In this edition of our On the Horizon series, we take a look at an obscure virus that may cause an important emerging disease in 2017, or may remain in obscurity for much of the world.
That is, except for South America, where the virus is estimated to have caused over 500,000 infections since its discovery in 1955. Its name? Oropouche, named after an area of Trinidad, where it was first isolated from a 24-year-old forest worker.
Like Zika, Oropouche is an arbovirus, spread by biting insects. However, while Zika is spread by mosquitoes, Oropouche is spread between humans by the bites of Culicoides paraensis midges (a day-biting insect). Those infected with the virus suffer symptoms similar to dengue fever – high temperatures, joint pain, nausea, and malaise – that begin about a week after being bitten and can be very severe. While no deaths have been reported, the virus has been identified in the cerebrospinal fluid of patients with meningitis, suggesting a link between the two in some cases.
The majority of Oropouche cases have been reported in Brazilian states within the Amazon rainforest, where the virus is characterised by short-lived but ‘explosive’ outbreaks, often involving thousands of people. The virus was first isolated in the country in 1960, from a dead sloth near the site of the then in-construction Belém-Brasília highway.
The following year, an estimated 11,000 people were infected in the city of Belém, in the first recorded mass outbreak of the disease. Then, in 1980, the city was the site of an outbreak affecting over 100,000 people – the largest number so far. The virus has also been isolated thousands of miles to the north and south of Belém, in Panama and Peru, and evidence suggests that it could be circulating in other South American countries too.
Oropouche may be a virus to keep an eye on due to the wide geography of its vector. C. paraensis midges can be found in a slice of the Americas that stretches from northern Argentina to the mid-US. Last year, a team in Brazil reported what they believe to be the first case of the disease acquired in the country outside of the Amazon, while the WHO reported the first cases of the virus in the Cusco Region of Peru.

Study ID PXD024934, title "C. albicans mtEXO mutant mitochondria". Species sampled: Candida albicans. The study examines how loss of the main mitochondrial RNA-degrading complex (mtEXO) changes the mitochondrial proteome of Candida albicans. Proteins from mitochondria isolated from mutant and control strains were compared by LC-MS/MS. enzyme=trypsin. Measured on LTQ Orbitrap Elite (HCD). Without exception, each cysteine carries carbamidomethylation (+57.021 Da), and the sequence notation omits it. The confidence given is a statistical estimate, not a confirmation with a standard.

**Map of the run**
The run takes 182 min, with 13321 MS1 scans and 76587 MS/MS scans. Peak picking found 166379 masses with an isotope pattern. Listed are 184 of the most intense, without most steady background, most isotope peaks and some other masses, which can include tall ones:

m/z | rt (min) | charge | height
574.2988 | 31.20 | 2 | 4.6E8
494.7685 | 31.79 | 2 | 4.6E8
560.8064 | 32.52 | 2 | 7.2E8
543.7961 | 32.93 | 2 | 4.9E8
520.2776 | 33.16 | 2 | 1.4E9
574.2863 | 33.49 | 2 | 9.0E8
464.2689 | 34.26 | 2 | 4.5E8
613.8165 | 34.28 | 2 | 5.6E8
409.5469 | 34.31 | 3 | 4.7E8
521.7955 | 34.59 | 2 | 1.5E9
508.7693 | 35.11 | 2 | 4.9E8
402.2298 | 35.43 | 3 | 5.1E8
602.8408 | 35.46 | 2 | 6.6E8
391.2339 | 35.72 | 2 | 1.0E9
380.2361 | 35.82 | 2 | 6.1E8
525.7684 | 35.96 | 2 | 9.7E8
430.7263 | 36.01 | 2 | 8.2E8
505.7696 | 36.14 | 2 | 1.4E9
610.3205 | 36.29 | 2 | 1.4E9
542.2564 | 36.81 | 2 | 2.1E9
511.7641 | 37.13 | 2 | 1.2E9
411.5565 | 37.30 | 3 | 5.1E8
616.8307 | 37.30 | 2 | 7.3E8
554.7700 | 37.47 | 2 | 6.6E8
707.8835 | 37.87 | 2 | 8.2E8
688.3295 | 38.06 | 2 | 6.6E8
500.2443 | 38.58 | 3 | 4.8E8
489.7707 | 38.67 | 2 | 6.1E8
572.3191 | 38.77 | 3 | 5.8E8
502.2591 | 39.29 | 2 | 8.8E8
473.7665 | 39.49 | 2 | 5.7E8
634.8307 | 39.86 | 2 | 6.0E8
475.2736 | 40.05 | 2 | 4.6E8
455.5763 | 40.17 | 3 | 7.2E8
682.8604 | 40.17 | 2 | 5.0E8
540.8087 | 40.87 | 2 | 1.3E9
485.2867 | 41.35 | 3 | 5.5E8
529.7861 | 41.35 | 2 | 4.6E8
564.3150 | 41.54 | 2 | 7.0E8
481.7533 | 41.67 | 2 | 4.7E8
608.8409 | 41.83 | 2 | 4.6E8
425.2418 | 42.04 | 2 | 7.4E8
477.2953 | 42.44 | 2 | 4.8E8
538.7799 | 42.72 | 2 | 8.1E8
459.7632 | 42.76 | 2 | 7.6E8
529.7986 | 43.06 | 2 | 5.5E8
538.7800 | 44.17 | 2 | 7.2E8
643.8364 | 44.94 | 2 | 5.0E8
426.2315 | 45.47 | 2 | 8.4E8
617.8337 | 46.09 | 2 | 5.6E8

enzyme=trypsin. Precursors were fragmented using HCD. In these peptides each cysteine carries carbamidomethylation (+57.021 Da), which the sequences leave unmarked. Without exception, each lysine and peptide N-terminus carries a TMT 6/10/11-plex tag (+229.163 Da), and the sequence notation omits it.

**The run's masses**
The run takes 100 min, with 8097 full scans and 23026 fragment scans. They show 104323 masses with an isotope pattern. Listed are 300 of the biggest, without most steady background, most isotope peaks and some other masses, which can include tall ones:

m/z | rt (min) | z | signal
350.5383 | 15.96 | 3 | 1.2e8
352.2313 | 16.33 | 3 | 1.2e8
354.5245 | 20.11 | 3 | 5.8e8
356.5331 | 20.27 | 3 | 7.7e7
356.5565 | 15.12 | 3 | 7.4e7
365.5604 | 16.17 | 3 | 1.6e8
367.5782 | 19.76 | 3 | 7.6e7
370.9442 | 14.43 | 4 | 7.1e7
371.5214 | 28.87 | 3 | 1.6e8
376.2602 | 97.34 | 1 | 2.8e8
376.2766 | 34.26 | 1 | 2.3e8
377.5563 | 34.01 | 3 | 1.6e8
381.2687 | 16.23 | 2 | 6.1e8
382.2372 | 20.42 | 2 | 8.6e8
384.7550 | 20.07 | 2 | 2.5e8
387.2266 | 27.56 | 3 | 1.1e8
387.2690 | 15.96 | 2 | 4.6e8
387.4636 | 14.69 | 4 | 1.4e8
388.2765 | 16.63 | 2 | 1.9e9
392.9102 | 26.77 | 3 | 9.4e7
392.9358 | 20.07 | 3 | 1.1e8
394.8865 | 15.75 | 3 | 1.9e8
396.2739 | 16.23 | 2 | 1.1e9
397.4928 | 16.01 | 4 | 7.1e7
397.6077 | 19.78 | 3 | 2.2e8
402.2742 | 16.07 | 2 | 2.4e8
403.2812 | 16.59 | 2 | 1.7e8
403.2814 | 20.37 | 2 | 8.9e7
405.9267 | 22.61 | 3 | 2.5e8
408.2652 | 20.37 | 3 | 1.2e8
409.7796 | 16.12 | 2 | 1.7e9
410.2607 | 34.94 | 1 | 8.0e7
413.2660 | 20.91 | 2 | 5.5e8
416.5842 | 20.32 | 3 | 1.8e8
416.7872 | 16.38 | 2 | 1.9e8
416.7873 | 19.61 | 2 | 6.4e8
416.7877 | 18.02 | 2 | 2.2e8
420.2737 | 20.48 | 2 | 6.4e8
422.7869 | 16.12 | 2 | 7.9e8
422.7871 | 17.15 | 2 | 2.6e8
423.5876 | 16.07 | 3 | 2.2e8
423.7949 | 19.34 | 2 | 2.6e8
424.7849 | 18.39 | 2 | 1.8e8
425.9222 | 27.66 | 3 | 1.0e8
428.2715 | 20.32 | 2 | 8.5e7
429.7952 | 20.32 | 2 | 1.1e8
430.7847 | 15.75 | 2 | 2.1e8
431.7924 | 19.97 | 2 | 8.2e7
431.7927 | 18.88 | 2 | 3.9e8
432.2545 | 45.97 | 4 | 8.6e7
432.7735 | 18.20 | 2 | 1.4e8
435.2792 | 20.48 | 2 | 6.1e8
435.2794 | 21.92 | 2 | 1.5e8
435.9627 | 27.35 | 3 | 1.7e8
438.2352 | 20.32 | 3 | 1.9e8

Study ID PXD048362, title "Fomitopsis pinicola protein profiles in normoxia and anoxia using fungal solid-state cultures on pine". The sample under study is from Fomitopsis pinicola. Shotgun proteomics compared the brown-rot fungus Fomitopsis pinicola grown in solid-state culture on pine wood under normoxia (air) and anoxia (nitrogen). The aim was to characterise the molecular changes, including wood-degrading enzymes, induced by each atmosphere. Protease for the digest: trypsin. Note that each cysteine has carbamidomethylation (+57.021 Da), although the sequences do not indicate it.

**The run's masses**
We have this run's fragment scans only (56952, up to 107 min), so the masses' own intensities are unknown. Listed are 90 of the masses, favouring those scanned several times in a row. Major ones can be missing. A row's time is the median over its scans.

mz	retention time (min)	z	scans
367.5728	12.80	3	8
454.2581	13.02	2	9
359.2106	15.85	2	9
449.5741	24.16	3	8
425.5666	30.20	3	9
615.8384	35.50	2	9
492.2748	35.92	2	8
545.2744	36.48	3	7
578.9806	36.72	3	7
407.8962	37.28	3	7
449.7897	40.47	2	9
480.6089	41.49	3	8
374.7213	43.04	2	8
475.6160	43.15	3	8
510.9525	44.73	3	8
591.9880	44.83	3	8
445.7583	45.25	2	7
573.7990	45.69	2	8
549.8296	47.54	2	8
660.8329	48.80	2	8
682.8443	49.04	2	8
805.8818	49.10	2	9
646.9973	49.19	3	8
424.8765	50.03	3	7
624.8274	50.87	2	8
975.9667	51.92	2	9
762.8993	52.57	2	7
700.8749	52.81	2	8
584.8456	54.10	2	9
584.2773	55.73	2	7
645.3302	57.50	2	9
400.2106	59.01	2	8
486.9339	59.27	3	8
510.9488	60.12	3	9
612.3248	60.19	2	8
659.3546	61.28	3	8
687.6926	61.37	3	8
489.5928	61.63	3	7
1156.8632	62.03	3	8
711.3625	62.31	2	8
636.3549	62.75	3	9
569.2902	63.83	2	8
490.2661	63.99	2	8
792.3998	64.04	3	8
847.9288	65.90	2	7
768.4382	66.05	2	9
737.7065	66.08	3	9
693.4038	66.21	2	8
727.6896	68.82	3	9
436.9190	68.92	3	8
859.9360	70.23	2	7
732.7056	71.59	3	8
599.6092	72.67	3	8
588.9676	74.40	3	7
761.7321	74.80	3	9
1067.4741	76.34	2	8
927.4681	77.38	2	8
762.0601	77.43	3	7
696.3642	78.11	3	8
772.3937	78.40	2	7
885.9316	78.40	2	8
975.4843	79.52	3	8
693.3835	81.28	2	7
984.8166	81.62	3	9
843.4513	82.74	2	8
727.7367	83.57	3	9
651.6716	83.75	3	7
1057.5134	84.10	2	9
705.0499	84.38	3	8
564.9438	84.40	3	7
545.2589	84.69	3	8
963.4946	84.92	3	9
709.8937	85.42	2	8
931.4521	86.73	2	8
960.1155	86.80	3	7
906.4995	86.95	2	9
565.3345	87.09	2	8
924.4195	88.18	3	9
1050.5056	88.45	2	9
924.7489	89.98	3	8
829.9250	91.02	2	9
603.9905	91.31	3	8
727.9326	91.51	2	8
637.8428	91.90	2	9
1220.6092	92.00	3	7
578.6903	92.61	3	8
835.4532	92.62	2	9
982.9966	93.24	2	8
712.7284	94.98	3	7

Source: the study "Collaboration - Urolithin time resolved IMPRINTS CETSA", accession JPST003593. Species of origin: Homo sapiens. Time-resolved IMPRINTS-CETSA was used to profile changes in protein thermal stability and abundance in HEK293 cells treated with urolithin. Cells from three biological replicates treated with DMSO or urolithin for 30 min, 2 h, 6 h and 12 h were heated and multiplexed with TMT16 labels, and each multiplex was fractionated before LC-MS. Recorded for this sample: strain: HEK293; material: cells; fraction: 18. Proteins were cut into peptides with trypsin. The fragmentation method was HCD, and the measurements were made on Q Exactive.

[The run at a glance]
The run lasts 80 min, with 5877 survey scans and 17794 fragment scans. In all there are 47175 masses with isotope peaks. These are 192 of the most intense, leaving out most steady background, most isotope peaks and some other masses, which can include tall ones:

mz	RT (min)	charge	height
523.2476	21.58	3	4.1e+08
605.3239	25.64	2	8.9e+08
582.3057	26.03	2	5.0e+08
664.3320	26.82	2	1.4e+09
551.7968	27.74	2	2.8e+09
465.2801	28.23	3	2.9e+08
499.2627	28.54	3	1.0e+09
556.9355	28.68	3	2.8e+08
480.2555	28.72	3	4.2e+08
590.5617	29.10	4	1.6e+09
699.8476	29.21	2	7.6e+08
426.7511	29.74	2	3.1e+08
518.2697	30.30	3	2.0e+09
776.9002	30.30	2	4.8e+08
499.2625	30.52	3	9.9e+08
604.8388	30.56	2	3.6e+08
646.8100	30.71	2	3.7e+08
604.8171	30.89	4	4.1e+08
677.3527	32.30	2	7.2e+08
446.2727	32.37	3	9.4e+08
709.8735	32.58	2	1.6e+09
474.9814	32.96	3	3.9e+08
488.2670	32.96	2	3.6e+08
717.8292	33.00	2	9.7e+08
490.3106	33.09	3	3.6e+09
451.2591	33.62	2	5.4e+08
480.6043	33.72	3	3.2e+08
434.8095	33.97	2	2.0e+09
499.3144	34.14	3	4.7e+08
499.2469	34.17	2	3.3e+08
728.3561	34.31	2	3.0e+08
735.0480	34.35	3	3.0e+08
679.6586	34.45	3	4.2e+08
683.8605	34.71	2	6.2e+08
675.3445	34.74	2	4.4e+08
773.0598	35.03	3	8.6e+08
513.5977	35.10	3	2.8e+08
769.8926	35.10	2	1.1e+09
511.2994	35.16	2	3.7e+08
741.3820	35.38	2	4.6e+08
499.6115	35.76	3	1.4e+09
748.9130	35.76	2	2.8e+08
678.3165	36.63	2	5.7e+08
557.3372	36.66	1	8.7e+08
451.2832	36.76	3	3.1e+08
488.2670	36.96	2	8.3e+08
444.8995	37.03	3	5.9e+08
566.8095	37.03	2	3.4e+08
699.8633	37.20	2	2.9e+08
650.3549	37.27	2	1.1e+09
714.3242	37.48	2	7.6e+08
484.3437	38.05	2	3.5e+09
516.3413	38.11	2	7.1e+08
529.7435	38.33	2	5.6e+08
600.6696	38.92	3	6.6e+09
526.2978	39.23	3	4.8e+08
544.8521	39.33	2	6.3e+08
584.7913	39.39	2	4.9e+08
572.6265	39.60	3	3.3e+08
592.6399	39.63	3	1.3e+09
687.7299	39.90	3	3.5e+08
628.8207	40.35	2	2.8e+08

There’s still so much we don’t know about this virus. As with most emerging diseases, its natural reservoir is unknown – evidence of it has been found in both non-human primates and birds – and the way it circulates in the wild has yet to be uncovered. Results in the laboratory show that Oropouche can infect other species of biting insects, including mosquitoes, but this has yet to be seen in a natural setting.
There’s also the question of how many suspected cases are actually Oropouche infection – it’s certainly feasible that many could have been caused by dengue, for example.
What does seem likely however, is that habitat destruction and climate change will have a role to play in the future of Oropouche – increasing human contact with infected animals, and expanding the range of the vector.
To give an idea of Oropouche’s current level of obscurity, search for it on PubMed. To date, you’ll only find less than a hundred papers that reference it. It was a similar story for Zika pre-2015 (148 papers then, 2,129 now), but whether Oropouche follows a similar path to become a global health issue, or whether it remains a disease few outside of South America have heard of, is difficult to answer.
Thanks to Dr Natasha Tilston-Lunel from Boston University, and to Dr Derek Gatherer from Lancaster University for their invaluable help on the background of Oropouche.